“Ritual puts questions of belief or truth aside in favor of the shared world that its action creates and requires.” – Adam Seligman and Robert Weller, in Rethinking Pluralism
The ultimate goal of marketing is not to spread ideas, but to change behavior. Specifically, marketers seek to get consumers to buy specific products from specific sources. Without this particular desired action, marketing is a failure, no matter the aesthetic skill with which it is executed.
Of course, perceptive professionals understand that compelling ideas, beautifully executed, add to the effectiveness of a marketing campaign. They’re helpful, but they’re not sufficient.
The best marketing strategies are based on powerful ideas, creatively communicated, but go beyond a call to action. They translate a call to action into a concrete plan of action that brings potential customers into a role in which they naturally engage in acts of consumption.
That’s what ritual marketing is for.
Ritual matches the behavioral goal of marketing with a time-tested system of behavioral modification. The ritual process takes people through a passage that, although it is often steeped in profound beliefs about the truths of life, doesn’t need belief to work.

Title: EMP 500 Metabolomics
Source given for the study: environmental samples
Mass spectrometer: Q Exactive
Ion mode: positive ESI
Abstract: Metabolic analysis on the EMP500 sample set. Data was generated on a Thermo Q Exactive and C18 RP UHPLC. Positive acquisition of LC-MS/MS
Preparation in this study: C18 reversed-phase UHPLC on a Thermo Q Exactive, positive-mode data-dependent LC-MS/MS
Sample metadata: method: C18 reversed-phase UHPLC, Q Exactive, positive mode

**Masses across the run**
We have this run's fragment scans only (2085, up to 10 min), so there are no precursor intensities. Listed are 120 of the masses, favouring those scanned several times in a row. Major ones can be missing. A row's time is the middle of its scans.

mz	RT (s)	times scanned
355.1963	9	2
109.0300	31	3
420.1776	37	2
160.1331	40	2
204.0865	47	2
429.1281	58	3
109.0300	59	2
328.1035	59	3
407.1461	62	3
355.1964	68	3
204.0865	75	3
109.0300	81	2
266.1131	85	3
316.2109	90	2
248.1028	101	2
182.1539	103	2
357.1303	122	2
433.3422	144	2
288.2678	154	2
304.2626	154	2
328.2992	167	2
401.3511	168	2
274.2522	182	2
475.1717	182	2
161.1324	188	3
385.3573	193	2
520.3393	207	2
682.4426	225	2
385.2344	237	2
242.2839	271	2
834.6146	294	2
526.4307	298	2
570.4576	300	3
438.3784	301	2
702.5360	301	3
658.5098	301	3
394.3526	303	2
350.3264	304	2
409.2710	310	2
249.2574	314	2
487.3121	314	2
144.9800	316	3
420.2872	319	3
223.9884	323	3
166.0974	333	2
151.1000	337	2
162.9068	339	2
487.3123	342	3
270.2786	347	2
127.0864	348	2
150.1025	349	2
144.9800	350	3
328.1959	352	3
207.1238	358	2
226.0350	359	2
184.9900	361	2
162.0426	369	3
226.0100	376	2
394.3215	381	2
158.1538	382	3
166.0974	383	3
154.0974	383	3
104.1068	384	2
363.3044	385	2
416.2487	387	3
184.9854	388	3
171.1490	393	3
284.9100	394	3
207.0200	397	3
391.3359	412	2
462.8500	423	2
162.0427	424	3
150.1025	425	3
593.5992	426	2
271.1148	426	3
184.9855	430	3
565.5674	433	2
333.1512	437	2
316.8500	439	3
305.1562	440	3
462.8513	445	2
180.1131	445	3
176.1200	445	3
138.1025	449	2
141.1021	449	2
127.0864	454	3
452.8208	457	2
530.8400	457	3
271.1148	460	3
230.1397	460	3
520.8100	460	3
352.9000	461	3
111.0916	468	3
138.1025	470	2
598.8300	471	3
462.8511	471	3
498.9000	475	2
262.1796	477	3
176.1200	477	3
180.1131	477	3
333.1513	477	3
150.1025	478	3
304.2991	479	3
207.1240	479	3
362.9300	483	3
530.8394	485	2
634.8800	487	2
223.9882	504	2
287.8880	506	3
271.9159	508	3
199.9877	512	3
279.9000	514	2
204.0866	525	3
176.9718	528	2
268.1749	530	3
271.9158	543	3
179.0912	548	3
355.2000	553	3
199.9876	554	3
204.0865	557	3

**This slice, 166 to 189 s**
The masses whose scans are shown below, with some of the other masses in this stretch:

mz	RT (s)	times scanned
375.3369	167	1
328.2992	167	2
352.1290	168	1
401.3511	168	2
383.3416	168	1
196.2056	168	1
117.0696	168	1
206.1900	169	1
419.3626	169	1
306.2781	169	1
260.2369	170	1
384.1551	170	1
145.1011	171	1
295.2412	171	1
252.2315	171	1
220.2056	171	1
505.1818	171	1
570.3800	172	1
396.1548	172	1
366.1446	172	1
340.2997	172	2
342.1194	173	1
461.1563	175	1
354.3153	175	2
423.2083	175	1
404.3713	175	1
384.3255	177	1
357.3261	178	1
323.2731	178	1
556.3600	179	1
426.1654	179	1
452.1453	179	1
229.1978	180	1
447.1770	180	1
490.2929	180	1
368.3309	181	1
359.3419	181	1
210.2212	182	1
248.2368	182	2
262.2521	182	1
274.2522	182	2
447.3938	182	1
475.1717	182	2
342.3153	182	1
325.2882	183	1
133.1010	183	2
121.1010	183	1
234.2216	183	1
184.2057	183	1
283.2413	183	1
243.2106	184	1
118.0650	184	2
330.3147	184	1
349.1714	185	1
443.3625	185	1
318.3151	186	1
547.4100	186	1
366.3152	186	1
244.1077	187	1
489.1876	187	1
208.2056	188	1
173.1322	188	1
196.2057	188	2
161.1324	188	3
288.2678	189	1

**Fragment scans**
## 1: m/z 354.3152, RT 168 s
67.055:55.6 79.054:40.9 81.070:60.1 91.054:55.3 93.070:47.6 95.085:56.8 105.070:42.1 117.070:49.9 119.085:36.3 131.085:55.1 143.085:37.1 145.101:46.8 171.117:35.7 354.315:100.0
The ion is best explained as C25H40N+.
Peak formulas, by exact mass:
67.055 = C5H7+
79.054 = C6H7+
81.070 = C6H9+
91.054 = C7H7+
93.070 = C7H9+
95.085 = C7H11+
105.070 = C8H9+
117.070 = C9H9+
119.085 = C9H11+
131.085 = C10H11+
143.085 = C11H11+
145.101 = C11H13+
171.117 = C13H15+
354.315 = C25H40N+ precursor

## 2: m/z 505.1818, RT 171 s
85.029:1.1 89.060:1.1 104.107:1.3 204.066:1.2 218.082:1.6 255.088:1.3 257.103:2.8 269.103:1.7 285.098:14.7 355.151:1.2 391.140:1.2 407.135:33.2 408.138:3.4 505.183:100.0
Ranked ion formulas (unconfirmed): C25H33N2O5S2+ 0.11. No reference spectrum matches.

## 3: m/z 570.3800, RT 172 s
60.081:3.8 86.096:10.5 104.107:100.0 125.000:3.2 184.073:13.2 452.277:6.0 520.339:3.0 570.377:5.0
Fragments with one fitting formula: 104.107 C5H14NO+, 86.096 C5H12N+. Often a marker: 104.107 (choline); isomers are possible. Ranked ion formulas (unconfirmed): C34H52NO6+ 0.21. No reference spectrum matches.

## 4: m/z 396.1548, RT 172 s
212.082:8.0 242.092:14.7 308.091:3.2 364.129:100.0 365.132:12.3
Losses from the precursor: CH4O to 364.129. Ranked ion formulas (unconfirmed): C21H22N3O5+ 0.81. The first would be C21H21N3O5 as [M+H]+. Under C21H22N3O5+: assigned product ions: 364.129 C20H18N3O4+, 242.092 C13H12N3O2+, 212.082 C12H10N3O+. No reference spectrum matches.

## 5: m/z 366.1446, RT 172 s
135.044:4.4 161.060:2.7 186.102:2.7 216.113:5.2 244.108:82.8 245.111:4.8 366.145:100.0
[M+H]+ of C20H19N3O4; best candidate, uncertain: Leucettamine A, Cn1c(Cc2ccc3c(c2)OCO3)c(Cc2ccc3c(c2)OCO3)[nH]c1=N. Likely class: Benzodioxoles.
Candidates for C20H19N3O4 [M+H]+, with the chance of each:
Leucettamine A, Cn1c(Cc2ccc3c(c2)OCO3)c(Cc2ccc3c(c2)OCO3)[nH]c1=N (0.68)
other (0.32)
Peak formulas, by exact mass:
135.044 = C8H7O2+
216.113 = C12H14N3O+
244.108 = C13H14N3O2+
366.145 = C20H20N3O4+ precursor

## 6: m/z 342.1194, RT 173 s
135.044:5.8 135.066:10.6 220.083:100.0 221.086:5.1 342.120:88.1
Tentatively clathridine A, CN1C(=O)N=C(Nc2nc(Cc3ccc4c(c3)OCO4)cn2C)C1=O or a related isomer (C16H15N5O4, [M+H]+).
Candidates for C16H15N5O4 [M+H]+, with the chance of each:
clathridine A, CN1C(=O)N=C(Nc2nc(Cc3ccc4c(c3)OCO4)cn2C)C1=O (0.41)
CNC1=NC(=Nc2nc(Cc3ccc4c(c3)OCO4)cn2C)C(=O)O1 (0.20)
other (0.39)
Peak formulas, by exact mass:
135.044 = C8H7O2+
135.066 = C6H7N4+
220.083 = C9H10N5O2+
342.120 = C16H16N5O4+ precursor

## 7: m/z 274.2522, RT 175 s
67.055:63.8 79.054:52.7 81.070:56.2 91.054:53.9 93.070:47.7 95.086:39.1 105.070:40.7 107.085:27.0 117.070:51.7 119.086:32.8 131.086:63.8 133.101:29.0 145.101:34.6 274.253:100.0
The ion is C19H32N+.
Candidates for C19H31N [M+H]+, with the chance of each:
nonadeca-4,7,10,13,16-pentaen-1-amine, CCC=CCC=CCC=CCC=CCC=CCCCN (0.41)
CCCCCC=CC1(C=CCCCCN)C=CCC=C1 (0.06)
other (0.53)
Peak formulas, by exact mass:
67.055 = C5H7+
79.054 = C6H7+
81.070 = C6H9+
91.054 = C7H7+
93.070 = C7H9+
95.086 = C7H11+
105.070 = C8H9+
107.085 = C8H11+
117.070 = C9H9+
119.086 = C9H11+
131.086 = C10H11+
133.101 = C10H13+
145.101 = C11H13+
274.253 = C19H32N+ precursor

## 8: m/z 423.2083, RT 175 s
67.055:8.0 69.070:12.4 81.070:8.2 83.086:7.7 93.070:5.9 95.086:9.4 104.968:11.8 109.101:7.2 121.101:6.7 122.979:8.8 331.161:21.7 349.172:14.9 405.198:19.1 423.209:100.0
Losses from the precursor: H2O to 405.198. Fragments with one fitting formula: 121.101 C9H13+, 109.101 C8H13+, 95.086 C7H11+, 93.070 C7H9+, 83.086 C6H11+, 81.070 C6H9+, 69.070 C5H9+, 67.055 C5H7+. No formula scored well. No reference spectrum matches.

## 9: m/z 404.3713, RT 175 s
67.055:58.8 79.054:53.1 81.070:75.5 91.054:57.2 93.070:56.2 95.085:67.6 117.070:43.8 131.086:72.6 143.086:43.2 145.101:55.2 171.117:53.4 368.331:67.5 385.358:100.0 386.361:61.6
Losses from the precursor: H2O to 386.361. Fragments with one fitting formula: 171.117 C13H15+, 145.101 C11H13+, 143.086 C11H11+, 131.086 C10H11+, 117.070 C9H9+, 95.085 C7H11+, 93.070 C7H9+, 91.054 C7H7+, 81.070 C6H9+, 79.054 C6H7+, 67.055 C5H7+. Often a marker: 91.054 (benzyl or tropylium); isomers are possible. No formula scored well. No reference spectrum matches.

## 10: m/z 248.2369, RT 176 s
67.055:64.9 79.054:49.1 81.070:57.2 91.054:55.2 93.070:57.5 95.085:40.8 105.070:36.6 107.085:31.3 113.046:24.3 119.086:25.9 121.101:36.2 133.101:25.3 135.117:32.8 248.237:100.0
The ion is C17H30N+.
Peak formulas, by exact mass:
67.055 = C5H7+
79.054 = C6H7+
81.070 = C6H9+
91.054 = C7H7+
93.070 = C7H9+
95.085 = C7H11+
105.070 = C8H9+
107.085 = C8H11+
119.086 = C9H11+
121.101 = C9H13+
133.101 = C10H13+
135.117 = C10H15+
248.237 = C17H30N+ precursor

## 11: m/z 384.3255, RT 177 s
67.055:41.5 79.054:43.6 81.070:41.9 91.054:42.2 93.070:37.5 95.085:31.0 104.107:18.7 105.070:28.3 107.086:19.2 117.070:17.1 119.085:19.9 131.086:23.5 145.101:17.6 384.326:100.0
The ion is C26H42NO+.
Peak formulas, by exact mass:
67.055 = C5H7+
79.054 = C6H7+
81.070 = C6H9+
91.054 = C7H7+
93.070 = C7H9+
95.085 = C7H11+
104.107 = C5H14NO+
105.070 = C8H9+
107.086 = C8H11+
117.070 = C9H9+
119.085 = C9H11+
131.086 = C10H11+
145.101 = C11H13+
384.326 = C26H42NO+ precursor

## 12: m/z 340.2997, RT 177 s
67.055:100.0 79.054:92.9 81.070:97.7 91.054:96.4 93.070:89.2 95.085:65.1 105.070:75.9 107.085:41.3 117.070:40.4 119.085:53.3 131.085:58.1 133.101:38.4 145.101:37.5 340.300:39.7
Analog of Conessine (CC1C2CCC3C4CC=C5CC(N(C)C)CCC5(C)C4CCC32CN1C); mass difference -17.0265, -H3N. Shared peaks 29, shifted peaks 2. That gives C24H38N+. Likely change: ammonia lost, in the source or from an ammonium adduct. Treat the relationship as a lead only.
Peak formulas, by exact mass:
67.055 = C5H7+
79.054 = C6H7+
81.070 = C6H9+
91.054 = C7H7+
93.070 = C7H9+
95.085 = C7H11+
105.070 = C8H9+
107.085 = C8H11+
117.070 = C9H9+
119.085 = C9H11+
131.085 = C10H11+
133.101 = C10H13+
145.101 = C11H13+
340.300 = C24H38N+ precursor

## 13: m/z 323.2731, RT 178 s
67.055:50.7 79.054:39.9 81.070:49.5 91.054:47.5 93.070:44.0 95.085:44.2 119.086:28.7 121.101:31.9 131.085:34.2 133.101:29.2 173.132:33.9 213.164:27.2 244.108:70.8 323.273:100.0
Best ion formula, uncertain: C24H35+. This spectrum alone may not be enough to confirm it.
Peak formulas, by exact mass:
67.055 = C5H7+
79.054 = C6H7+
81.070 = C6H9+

Ritual brings people from one set of behaviors to another by taking them through a series of culturally embedded actions that allow them to surrender their attachment to one social identity in order to gain purchase on another role.
Ritual marketing doesn’t depend on persuasion, whether it be rational or emotional. As Seligman and Weller observe, a ritual-based system simply moves its participants, putting existential questions aside, guiding people to shift into accord with what the moment requires.